Tuesday, July 22, 2014

How To Diversify on Social Media

Handling social media is a huge topic for authors lately. It can be a powerful engine for your platform and a wonderful way to interact with new and established readers.

Some writers don't really like social media, or really only love one particular form of it, and that's fine. You only need to do as much as you can do well, and it's not worth it if it takes much time away from your writing.

However, a lot of writers love social media, and want to be more involved. Here's a few ideas for avoiding pitfalls and building a strong basic platform on social media.

  • Learn them one at a time. When you're confident and competent on Twitter, add Goodreads. Once you've got Goodreads figured out, go ahead and try Tumblr, if you like. It will probably take a long time, but building gradually is fine. In fact, it's preferred because it helps you not burn out and it gives you the time to sit back and watch how the site is used.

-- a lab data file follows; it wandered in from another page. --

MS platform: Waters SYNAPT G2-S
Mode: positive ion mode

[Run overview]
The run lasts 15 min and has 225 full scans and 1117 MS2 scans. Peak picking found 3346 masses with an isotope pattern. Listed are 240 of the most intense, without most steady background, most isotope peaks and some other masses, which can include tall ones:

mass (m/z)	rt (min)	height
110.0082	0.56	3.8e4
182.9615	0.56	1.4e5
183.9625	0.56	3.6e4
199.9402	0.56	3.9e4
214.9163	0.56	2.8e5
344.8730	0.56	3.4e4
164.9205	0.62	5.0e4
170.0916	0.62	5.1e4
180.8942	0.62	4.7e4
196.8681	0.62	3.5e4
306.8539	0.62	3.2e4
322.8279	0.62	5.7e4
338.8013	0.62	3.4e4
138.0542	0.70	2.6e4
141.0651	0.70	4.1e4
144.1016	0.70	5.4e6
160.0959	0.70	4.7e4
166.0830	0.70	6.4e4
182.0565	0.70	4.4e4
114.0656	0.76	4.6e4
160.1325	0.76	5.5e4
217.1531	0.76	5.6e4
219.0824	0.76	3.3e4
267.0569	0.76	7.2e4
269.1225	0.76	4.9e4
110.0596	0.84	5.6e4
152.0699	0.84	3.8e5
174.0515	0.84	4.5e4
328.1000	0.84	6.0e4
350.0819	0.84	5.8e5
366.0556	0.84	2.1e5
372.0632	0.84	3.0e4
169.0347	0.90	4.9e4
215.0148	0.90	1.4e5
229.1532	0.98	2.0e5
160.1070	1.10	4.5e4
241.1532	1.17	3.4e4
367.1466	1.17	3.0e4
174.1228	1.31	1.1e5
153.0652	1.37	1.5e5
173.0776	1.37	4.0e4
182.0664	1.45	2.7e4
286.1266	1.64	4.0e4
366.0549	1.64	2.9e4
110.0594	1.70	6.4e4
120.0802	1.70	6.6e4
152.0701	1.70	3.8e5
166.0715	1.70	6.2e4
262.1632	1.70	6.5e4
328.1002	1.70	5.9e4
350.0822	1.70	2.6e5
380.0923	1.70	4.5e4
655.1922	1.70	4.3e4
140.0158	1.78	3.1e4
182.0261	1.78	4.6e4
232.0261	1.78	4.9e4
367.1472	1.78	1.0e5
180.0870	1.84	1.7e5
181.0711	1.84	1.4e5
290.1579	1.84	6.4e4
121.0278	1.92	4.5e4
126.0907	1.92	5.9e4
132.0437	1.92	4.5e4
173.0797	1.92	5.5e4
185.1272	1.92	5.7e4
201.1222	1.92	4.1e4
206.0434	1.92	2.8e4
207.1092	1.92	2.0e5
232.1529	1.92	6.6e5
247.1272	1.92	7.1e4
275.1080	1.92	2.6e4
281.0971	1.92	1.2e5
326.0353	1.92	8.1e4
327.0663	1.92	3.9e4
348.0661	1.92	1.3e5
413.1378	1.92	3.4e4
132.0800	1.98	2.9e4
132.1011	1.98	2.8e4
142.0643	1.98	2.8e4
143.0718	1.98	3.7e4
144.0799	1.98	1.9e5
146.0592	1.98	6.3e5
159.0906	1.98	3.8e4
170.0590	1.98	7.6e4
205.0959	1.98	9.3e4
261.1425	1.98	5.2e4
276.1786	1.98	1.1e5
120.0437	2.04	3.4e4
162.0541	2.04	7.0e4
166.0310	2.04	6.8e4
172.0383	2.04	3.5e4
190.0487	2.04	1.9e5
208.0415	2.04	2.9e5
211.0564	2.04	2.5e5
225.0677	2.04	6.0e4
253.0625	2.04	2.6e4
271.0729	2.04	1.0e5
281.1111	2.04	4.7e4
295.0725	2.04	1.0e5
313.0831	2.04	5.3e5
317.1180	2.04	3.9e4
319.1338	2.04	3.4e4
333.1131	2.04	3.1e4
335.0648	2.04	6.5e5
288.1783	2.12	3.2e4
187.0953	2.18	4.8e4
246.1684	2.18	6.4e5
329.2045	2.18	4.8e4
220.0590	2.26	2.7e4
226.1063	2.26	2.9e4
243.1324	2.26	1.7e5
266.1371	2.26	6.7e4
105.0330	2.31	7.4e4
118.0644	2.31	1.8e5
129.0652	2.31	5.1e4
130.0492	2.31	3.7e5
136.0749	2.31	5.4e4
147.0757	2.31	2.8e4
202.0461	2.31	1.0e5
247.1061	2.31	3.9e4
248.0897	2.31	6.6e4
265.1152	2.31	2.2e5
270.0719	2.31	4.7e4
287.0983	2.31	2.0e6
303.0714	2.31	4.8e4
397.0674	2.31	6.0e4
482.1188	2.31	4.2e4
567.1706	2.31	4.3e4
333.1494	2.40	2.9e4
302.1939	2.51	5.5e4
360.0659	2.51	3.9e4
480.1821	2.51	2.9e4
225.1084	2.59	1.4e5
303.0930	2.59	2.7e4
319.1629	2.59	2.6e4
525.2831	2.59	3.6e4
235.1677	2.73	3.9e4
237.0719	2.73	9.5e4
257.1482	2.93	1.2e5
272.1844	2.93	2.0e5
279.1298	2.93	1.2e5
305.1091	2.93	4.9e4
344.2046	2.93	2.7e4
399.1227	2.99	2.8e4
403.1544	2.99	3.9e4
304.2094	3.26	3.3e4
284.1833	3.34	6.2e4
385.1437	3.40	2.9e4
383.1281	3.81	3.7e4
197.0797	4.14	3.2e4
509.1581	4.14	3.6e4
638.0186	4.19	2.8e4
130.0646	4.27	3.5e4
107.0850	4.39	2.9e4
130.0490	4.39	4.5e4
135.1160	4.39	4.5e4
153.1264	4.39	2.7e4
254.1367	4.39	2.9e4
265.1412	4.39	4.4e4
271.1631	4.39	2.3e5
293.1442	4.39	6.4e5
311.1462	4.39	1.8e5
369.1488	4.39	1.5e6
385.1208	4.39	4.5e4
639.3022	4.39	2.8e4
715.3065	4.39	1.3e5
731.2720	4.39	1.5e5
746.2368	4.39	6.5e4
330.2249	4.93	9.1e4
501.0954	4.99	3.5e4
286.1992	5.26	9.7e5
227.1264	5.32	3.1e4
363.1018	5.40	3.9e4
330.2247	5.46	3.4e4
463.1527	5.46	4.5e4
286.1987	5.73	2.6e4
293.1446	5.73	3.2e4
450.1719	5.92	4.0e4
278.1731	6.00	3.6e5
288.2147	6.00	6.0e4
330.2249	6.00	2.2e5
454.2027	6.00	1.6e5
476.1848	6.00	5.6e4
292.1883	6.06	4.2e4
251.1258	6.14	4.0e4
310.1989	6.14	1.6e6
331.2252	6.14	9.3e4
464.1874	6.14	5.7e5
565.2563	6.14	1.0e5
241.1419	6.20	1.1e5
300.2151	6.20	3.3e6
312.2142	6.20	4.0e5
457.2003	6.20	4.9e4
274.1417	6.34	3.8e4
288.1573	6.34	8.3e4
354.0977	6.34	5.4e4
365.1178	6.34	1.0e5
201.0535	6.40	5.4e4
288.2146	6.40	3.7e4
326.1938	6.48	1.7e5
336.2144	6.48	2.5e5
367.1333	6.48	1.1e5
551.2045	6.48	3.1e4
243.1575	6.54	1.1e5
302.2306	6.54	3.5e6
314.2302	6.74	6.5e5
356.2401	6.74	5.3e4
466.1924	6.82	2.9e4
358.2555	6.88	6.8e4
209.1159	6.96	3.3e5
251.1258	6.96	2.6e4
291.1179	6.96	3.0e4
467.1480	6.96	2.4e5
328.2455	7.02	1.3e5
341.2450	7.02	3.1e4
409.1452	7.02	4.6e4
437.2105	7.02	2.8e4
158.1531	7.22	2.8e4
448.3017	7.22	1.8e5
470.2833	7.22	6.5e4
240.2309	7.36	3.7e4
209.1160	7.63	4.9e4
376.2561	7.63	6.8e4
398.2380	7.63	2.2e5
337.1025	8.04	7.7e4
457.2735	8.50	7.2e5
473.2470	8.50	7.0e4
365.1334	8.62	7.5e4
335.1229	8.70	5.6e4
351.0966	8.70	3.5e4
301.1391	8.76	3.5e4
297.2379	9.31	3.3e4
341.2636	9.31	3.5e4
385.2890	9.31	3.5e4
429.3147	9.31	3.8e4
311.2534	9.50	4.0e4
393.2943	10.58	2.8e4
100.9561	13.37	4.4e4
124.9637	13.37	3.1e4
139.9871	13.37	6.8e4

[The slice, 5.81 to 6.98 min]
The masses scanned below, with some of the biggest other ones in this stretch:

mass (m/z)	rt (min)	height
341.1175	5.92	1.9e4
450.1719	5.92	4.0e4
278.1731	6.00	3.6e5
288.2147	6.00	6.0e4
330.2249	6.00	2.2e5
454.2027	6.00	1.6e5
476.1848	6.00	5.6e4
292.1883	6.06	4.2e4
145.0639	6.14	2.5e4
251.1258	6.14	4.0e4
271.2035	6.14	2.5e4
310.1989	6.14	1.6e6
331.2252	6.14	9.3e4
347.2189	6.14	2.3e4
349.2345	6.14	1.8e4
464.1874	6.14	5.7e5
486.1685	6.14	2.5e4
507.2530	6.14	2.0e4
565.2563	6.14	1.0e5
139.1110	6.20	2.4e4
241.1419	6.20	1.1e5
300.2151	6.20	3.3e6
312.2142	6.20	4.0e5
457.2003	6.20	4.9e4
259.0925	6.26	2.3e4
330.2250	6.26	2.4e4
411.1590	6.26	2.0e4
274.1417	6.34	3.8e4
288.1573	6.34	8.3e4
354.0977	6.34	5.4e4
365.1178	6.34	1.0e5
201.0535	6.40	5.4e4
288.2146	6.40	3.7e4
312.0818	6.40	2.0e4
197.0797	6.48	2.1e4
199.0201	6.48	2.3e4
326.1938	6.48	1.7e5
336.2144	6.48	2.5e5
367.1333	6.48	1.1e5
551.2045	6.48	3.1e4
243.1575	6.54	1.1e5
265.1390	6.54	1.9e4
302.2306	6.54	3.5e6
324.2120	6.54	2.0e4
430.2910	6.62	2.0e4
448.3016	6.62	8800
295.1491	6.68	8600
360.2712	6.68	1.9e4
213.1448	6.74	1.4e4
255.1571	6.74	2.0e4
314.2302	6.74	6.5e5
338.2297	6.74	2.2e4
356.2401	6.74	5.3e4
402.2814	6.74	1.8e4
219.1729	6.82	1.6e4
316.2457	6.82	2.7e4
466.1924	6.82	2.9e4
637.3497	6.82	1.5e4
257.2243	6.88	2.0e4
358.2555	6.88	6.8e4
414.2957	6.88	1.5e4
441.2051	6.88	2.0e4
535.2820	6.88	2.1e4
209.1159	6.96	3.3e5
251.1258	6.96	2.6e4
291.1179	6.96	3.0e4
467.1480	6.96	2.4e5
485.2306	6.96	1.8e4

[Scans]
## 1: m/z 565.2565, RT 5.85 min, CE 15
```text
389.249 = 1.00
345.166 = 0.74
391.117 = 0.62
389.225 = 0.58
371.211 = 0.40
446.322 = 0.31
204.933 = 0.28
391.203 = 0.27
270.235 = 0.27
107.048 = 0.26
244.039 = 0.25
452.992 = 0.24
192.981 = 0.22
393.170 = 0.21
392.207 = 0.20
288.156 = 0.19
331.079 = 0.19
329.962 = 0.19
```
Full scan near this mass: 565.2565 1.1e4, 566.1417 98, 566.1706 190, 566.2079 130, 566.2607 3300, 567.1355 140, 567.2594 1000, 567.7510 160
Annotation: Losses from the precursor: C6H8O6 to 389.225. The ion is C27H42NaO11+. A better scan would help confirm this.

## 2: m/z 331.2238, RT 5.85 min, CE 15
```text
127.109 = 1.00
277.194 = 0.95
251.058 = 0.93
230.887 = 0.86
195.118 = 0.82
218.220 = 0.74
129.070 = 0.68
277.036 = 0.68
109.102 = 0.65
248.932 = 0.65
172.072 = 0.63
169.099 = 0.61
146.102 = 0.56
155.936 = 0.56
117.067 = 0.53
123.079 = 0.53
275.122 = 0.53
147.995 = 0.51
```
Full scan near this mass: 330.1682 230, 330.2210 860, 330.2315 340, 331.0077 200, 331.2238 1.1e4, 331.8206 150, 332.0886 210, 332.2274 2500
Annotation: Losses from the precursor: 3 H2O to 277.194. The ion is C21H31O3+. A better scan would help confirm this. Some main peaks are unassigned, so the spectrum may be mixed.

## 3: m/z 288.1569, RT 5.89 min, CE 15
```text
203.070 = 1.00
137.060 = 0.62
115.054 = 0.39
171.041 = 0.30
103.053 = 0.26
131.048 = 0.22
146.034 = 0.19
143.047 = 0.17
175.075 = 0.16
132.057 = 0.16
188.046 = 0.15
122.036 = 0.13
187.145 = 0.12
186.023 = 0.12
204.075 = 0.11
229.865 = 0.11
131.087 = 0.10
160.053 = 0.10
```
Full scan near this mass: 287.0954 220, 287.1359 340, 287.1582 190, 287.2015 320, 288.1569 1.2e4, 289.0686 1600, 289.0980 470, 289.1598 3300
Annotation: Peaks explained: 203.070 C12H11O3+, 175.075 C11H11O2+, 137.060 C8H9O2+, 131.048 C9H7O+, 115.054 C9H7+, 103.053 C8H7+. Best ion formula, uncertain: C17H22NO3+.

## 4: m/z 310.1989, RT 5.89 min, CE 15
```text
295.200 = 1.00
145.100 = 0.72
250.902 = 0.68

• Be useful. Don't just post about yourself-- people ask themselves "why would the whole world want to hear about my lunch?" and it's a valid question. We care about the details of your life once we care about you, and one of the ways you can help us do that is by contributing meaningful content. But that doesn't mean you need to sit there forever thinking up a clever insight. Share links to articles about writing and books, share funny or interesting content about your favorite fandoms, and share blog posts from other authors, or agents, or publishing professionals. You can even share content about your passions-- TV, cake-baking, animal rescue, social justice issues, etc. Subscribing to the Shelf Awareness newsletter, the Publisher's Weekly newsletter, and your favorite blogs is a great way to get sharable content delivered to you. I click the ones I want to read in the morning and then share them throughout the day.